This is a guide on how to get the best out of Zoom and ensure that you run a successful, high quality event with as few hiccups as possible. If you are just getting started with Zoom, you may want to look at our basic Zoom guide first.
Make sure you have a decent internet (and WiFi) connection
This is really important, as the last thing you want is to be stuttery and hard to understand, or worse still, lose your connection mid-event! For an optimal experience you will need a decent internet connection (fibre broadband), and if you are using WiFi, a strong signal as well – make sure your computer is as close to the router as possible and is showing a good signal strength. Better still, if you can, plug your computer directly into the router with a network cable.
Bear in mind as well that if your internet is under heavy use during the Zoom meeting e.g. people in the house watching Netflix, downloading files etc, that can impact the quality of your Zoom audio/video.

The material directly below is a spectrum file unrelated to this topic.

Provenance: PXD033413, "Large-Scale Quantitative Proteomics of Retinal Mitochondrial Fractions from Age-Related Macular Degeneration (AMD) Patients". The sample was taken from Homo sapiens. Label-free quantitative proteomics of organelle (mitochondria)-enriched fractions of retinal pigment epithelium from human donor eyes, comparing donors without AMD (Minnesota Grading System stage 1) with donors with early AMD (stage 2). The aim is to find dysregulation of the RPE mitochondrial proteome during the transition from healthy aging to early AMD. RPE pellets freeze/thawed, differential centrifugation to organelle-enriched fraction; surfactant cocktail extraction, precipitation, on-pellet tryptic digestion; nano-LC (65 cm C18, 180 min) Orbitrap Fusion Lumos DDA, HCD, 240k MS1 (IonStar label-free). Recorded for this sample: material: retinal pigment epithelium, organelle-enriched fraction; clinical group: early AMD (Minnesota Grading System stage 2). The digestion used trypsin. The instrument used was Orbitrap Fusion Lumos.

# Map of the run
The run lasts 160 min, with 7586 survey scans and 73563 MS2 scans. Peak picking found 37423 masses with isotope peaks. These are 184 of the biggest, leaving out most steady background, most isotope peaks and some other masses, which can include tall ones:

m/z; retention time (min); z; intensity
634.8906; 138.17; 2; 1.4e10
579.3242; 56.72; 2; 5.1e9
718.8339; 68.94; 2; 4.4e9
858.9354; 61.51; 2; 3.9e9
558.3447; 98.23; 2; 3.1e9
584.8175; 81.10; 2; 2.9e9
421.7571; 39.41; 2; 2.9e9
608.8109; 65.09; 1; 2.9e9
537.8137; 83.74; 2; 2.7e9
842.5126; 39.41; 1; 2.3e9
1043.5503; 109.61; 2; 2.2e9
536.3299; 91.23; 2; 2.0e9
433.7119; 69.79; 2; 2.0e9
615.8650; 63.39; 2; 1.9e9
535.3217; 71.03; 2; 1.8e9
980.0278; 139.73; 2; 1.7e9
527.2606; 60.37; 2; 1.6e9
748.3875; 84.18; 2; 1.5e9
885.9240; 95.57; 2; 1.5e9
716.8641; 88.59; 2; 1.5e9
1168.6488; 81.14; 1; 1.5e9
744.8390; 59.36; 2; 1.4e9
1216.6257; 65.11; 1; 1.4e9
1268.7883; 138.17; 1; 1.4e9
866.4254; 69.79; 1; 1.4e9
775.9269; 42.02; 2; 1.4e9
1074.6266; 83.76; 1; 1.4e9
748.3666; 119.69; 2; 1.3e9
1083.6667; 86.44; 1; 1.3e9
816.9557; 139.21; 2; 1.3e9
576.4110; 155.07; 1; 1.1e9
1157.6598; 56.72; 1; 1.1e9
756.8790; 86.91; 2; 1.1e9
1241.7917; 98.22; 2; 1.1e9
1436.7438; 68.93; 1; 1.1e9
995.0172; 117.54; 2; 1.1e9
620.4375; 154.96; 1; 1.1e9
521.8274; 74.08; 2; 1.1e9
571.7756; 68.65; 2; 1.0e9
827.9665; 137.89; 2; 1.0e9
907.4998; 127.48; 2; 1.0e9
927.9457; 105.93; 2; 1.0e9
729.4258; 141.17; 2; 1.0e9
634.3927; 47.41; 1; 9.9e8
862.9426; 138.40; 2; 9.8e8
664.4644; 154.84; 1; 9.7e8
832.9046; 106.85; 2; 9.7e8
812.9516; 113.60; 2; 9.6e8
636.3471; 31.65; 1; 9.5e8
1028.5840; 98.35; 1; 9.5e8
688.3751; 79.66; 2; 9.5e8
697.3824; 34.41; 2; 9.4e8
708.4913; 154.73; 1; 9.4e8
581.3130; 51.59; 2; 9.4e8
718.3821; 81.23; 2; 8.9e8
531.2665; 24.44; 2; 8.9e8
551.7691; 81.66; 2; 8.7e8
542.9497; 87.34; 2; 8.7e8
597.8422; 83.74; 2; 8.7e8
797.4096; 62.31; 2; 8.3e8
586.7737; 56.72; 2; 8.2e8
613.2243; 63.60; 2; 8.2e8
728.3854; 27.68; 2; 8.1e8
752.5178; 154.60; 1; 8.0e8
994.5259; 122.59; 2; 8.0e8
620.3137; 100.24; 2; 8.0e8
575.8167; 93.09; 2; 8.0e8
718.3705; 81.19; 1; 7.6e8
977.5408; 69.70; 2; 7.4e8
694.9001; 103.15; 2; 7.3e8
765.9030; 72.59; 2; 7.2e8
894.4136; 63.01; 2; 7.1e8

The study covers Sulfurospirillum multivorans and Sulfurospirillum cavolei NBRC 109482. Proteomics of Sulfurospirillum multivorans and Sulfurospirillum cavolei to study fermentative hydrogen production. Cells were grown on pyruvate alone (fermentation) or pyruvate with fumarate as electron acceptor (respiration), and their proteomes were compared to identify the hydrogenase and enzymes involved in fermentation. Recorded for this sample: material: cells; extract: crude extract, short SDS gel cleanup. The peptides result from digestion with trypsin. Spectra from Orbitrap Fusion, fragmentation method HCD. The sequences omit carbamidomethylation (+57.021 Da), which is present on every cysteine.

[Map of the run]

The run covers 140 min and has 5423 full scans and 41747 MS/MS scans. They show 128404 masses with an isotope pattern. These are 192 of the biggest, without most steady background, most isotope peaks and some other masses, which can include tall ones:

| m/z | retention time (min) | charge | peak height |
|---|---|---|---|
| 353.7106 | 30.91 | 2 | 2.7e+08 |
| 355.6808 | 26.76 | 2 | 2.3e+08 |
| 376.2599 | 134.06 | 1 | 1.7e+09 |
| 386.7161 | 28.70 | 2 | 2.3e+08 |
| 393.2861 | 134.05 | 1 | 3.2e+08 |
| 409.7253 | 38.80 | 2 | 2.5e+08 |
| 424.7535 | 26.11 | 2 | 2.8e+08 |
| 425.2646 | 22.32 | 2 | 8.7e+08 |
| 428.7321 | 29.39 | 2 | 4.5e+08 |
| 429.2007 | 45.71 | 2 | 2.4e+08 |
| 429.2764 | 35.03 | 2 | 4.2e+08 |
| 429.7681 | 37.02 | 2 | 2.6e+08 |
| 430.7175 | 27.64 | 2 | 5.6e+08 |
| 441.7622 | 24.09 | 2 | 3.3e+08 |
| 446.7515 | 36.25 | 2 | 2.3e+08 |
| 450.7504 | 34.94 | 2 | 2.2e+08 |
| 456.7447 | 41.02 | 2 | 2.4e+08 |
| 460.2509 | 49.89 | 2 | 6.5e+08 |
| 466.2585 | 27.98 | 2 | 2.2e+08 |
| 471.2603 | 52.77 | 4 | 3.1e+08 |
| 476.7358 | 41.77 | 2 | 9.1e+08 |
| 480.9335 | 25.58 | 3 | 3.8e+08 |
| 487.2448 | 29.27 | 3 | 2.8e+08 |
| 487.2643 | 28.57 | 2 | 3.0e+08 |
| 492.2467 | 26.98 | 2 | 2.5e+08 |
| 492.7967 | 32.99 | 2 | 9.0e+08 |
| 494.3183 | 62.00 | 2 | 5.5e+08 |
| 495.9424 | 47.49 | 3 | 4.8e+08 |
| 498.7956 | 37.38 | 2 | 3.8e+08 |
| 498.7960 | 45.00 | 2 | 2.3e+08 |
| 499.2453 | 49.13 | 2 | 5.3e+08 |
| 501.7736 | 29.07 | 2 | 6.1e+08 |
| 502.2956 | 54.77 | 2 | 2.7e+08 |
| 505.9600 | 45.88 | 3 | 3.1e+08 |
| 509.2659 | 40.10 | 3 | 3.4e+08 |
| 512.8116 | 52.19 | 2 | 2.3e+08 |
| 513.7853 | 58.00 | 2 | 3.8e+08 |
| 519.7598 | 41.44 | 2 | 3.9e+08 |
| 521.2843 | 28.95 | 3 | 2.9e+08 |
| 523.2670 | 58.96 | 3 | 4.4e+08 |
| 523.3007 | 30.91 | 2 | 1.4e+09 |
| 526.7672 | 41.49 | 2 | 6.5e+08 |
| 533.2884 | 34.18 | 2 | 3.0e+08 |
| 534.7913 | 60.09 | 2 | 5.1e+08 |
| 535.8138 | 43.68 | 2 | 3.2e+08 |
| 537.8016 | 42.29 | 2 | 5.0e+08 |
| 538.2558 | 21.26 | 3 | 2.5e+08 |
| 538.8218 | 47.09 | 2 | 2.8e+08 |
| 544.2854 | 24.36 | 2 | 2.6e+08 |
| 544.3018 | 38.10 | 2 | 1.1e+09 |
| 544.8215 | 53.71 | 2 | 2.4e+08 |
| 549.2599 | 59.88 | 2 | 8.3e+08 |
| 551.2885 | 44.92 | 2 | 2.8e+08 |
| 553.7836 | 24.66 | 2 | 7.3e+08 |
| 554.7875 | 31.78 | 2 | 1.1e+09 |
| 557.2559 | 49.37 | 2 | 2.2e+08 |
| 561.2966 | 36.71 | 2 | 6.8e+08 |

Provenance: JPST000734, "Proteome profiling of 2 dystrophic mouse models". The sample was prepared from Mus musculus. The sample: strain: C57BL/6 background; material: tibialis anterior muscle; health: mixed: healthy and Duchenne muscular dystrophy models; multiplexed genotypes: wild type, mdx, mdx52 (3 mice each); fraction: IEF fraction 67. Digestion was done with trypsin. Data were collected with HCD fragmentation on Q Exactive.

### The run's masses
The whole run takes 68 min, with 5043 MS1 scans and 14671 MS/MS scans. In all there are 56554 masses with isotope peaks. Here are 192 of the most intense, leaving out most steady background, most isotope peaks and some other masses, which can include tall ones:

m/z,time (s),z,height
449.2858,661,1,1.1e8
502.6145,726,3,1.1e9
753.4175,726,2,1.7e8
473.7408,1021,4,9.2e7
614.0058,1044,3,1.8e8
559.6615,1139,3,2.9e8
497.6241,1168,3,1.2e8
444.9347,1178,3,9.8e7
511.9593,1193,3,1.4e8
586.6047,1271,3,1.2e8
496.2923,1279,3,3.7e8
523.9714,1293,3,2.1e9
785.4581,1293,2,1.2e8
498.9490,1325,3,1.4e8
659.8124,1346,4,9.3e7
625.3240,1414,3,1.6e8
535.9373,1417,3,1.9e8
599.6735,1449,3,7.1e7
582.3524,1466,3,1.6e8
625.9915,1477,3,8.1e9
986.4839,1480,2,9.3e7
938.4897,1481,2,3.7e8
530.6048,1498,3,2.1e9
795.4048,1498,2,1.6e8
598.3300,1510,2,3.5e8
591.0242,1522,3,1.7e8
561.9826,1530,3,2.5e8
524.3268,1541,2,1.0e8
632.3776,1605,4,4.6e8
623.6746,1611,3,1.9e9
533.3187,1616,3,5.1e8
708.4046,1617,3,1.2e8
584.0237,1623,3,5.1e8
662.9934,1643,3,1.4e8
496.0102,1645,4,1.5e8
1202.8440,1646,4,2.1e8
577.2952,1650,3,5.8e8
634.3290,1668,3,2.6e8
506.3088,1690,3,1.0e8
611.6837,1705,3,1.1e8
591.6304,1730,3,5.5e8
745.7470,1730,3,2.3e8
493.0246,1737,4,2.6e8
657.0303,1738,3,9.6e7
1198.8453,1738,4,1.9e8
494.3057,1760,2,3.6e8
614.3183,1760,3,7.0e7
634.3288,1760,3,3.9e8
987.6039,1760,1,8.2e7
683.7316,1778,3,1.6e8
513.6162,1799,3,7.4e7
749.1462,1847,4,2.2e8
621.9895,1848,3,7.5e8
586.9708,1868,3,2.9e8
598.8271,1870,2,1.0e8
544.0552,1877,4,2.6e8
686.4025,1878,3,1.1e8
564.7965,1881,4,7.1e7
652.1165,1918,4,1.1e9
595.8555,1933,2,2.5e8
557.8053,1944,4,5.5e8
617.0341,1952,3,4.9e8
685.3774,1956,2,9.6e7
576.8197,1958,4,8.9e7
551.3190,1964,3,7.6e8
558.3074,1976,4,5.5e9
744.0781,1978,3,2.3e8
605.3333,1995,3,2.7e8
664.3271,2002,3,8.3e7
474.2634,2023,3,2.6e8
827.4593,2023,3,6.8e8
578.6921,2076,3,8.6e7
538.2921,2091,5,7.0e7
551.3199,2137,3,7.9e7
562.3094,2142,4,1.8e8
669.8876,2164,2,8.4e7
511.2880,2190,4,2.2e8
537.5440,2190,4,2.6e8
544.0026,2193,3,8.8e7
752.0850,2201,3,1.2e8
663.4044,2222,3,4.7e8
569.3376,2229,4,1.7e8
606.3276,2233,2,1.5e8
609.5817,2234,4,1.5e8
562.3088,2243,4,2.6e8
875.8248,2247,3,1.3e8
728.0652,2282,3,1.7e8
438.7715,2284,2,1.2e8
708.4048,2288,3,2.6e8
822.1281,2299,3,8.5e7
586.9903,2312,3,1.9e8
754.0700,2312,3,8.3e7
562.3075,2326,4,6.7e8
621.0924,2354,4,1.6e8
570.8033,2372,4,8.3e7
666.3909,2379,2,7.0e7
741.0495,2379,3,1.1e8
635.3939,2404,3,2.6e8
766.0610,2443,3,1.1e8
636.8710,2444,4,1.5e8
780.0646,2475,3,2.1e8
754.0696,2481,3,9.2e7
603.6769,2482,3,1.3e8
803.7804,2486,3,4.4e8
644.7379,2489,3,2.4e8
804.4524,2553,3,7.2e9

To test out your connection, try setting up a test meeting with a friend or co-host before the real meeting, so they can check that you are coming through loud and clear.
Get a decent webcam and headset
Most laptops these days come with a built-in webcam, so you might not need to buy a separate one, but if you do (if you’re using a desktop PC, for example) then make sure you get one with good reviews, and don’t just buy the cheapest one you can find.
Similarly, most laptops come with built-in speakers and microphone, but it is highily recommended to get a headset (headphones with microphone attached), as Zoom audio quality can really suffer when the audio coming out of your speakers is then picked up by the microphone. Again, look for headsets with good reviews, and don’t just pick the cheapest.
Alternatively, if you’re using a laptop with a built-in microphone, you could get away with just plugging in some headphones and using the laptop microphone.
Set up polls